On January 12, 2014, a group of six people in Bhopal decided to clean and beautify the city themselves, without the help of any government organizations or authorities. Recognised as the Bhopal i-Clean team today, they have now grown to become a group of 200 members, and have been working hard for cleanliness in the city for the past two years.
“We were inspired by the Facebook posts of The Ugly Indian, a voluntary organization conducting spot fixing activities in Bengaluru. Thinking that we should do something similar in Bhopal, we conducted a meeting, collected the required items, and got started. We were six people at the time who got connected with each other through a Facebook page called Bhopal – a city of Lakes,” says 53-year-old Kalpana Kekre.
The team formed a Facebook group called ‘Bhopal I-Clean Team, spot fixing program’ to coordinate with each other. After deciding the spot that they will be taking up next, the team meets every Sunday.
They work from 7:00 am to 12:00 pm and the agenda is simple – clean the dirty spots, paint any walls or pillars nearby with terracotta colour, and make a Warli art design using white paint.
While they started with crossroads and other such visible areas so people would come to know about their work, they have now moved to internal parts of the city too. Additionally, they are also coordinating with different residential colonies and housing societies to inspire them to do the same thing every Sunday. Till now, the team has cleaned and beautified 111 spots in Bhopal. Usually, about 50-60 people are present during the ground work as most of the team members are students. Kalpana runs a catering business from her house and other people include homemakers, business professionals, children, etc.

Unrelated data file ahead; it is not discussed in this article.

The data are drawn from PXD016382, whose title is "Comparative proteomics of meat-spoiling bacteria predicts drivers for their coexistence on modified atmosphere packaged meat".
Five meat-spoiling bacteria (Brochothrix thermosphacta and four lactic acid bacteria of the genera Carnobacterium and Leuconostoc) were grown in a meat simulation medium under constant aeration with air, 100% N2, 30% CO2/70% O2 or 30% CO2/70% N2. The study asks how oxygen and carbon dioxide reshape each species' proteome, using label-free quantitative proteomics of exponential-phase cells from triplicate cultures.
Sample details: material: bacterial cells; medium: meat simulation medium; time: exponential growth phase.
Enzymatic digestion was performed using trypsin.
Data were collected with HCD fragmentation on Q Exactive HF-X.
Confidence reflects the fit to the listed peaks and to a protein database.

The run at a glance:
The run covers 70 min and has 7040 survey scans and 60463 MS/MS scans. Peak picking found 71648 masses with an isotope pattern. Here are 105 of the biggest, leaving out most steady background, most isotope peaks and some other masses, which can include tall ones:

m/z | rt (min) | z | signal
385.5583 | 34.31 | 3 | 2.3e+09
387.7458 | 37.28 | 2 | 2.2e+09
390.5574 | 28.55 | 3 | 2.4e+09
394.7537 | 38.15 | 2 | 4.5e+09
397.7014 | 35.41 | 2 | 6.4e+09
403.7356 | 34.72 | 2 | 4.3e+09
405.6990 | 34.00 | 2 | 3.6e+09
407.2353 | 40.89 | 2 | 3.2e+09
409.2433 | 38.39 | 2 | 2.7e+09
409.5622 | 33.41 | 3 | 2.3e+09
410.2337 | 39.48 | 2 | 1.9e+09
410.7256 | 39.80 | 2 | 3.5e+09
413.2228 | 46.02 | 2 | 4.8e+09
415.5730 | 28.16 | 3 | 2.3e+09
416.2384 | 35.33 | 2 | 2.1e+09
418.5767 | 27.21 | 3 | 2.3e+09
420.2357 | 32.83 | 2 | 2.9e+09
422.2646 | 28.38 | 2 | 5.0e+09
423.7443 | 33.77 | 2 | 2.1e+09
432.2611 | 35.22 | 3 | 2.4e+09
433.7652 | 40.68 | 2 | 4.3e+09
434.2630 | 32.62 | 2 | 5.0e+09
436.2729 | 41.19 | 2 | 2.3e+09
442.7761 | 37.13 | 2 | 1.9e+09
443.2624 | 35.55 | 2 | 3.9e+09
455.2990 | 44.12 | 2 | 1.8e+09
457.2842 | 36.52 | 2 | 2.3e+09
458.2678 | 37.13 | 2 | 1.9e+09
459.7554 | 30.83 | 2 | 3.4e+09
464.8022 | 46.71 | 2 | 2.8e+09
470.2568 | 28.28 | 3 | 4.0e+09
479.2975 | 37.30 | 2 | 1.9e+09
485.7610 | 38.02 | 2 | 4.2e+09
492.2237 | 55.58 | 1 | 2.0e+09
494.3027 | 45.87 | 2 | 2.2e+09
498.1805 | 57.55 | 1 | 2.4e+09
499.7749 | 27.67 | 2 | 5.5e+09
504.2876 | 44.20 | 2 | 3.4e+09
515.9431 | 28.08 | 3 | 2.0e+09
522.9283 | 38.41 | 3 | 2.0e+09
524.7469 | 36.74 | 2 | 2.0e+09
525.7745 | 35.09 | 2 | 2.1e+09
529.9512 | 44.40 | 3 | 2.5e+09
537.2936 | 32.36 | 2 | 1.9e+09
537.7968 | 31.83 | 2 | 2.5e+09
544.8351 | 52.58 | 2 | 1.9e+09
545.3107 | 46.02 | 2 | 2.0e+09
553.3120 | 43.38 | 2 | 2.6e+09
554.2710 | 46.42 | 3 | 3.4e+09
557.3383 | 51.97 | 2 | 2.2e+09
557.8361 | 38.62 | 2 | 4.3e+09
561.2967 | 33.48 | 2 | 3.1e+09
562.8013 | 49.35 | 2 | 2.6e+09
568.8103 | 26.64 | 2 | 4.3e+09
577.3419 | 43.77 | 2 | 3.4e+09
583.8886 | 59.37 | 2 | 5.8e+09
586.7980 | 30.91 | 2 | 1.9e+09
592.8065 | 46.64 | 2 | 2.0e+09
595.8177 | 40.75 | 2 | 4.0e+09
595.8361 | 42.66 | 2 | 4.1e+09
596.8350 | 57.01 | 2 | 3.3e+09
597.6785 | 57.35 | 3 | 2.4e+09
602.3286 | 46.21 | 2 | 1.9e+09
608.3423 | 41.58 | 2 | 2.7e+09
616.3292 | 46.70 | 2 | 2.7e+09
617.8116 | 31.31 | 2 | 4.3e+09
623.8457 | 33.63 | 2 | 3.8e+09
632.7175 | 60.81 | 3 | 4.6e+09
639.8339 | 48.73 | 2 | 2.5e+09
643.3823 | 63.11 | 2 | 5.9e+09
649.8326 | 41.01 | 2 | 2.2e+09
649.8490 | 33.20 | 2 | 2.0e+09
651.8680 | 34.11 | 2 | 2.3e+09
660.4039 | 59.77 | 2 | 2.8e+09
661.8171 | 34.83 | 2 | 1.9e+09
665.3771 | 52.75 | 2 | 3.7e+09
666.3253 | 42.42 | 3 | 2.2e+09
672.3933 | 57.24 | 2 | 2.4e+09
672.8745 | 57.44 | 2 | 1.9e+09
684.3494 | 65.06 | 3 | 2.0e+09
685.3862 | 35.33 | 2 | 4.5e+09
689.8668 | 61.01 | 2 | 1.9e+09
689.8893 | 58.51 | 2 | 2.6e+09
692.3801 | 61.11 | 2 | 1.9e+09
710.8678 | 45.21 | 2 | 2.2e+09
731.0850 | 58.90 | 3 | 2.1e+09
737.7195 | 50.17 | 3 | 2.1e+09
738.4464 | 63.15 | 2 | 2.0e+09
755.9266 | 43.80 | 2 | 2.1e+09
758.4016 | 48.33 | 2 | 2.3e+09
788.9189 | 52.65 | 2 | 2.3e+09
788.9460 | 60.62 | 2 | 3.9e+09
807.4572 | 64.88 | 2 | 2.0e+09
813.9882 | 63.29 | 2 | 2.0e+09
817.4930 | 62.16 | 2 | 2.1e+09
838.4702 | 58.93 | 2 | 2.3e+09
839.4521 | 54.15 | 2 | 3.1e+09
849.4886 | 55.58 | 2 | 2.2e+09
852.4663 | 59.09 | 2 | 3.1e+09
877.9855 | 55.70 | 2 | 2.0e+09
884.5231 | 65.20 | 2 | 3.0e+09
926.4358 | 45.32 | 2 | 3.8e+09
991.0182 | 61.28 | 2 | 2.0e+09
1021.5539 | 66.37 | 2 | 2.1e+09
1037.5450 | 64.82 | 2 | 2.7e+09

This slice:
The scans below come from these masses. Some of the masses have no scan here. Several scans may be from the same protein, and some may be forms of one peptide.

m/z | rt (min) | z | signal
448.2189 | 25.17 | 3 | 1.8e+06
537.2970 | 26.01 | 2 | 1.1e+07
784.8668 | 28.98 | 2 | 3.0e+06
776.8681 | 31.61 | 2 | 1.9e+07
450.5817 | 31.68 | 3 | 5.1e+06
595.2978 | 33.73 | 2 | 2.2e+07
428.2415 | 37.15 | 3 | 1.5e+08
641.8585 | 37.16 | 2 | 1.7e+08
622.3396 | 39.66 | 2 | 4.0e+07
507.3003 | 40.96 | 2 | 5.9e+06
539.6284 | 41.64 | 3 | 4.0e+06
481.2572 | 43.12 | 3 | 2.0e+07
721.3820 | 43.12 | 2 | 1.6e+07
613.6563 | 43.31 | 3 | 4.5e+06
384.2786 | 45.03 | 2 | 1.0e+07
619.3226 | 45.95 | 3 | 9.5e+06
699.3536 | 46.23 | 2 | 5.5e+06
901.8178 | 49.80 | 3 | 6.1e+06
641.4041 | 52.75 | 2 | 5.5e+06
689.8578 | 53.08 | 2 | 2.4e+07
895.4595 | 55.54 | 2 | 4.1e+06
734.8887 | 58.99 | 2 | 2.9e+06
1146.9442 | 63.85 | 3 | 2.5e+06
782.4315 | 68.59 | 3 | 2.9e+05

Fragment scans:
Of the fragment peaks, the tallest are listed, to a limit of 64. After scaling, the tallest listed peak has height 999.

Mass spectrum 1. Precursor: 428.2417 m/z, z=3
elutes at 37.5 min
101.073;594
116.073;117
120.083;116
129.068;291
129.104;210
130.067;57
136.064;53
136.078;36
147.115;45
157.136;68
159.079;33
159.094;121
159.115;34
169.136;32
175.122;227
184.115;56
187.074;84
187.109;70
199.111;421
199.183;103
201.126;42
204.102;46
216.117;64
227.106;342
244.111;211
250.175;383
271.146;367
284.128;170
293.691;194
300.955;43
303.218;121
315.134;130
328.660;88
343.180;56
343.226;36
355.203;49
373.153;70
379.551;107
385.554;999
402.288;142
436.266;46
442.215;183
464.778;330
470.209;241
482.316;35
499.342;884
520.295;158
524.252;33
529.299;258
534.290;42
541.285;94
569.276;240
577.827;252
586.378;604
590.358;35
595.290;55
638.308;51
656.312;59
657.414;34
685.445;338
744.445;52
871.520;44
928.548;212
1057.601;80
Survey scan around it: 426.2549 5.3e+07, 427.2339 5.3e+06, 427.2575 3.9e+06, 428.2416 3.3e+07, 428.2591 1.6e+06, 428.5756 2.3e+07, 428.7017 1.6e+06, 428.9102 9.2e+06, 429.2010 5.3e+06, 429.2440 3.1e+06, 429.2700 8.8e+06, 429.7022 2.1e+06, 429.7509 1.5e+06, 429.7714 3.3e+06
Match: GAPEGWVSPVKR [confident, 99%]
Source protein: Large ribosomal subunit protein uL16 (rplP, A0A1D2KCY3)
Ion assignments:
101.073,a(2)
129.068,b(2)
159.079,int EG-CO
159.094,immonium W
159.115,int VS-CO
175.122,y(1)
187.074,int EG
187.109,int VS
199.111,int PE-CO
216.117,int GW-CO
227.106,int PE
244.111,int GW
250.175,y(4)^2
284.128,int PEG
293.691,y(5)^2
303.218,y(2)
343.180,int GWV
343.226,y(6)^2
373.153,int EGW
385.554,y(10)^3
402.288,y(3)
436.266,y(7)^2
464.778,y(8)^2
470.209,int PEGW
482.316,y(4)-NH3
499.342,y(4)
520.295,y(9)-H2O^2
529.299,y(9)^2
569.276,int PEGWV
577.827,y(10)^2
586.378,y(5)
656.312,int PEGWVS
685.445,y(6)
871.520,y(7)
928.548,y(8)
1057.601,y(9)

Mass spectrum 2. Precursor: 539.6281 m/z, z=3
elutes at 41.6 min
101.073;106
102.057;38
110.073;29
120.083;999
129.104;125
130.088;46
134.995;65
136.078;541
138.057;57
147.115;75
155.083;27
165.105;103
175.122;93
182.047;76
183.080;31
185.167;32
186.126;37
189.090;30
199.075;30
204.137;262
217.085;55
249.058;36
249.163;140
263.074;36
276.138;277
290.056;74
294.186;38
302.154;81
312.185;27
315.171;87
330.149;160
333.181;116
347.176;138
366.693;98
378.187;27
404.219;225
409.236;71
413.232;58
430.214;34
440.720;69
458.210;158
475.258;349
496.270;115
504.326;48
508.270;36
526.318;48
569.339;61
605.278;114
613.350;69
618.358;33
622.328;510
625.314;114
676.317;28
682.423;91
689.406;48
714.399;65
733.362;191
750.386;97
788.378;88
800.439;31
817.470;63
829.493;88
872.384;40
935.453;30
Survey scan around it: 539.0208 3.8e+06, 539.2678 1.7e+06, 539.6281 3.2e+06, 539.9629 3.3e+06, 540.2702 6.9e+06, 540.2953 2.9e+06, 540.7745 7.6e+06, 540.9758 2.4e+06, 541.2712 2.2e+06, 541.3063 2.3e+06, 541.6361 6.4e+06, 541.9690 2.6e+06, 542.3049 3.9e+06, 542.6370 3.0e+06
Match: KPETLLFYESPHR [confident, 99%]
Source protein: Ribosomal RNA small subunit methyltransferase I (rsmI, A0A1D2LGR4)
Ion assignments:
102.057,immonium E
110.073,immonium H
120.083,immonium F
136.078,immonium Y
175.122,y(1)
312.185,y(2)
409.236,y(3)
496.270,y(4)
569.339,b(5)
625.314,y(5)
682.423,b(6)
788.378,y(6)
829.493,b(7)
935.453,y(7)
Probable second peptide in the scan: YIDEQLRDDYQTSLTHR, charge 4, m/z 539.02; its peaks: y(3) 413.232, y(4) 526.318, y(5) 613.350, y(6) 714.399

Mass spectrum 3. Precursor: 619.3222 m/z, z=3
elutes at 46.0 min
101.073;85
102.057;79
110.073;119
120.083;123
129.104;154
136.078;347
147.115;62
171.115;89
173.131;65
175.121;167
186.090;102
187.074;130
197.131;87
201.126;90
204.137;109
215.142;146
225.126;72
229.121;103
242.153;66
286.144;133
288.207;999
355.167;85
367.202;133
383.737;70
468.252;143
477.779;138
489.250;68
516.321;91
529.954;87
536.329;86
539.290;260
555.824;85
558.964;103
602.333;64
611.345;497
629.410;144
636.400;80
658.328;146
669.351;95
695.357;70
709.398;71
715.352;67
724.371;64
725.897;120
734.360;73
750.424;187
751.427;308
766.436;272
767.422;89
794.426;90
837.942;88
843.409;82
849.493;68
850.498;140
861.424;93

“We beautify the walls so that people think twice before making them dirty again,” says Kalpana, adding that the commissioner of the Bhopal Municipal Corporation also supports their cause and joins them at different spots on some Sundays.
Every member of the team contributes a sum of Rs. 50 per month, which is used during the cleaning process. Additionally, they have also started a ‘Raddi’ campaign where they ask people to donate scrap like old newspapers, broken utensils etc., which they then sell to the scrap dealers and use the money to purchase paint, gloves, brushes, masks, etc.
Here is a look at some of their work: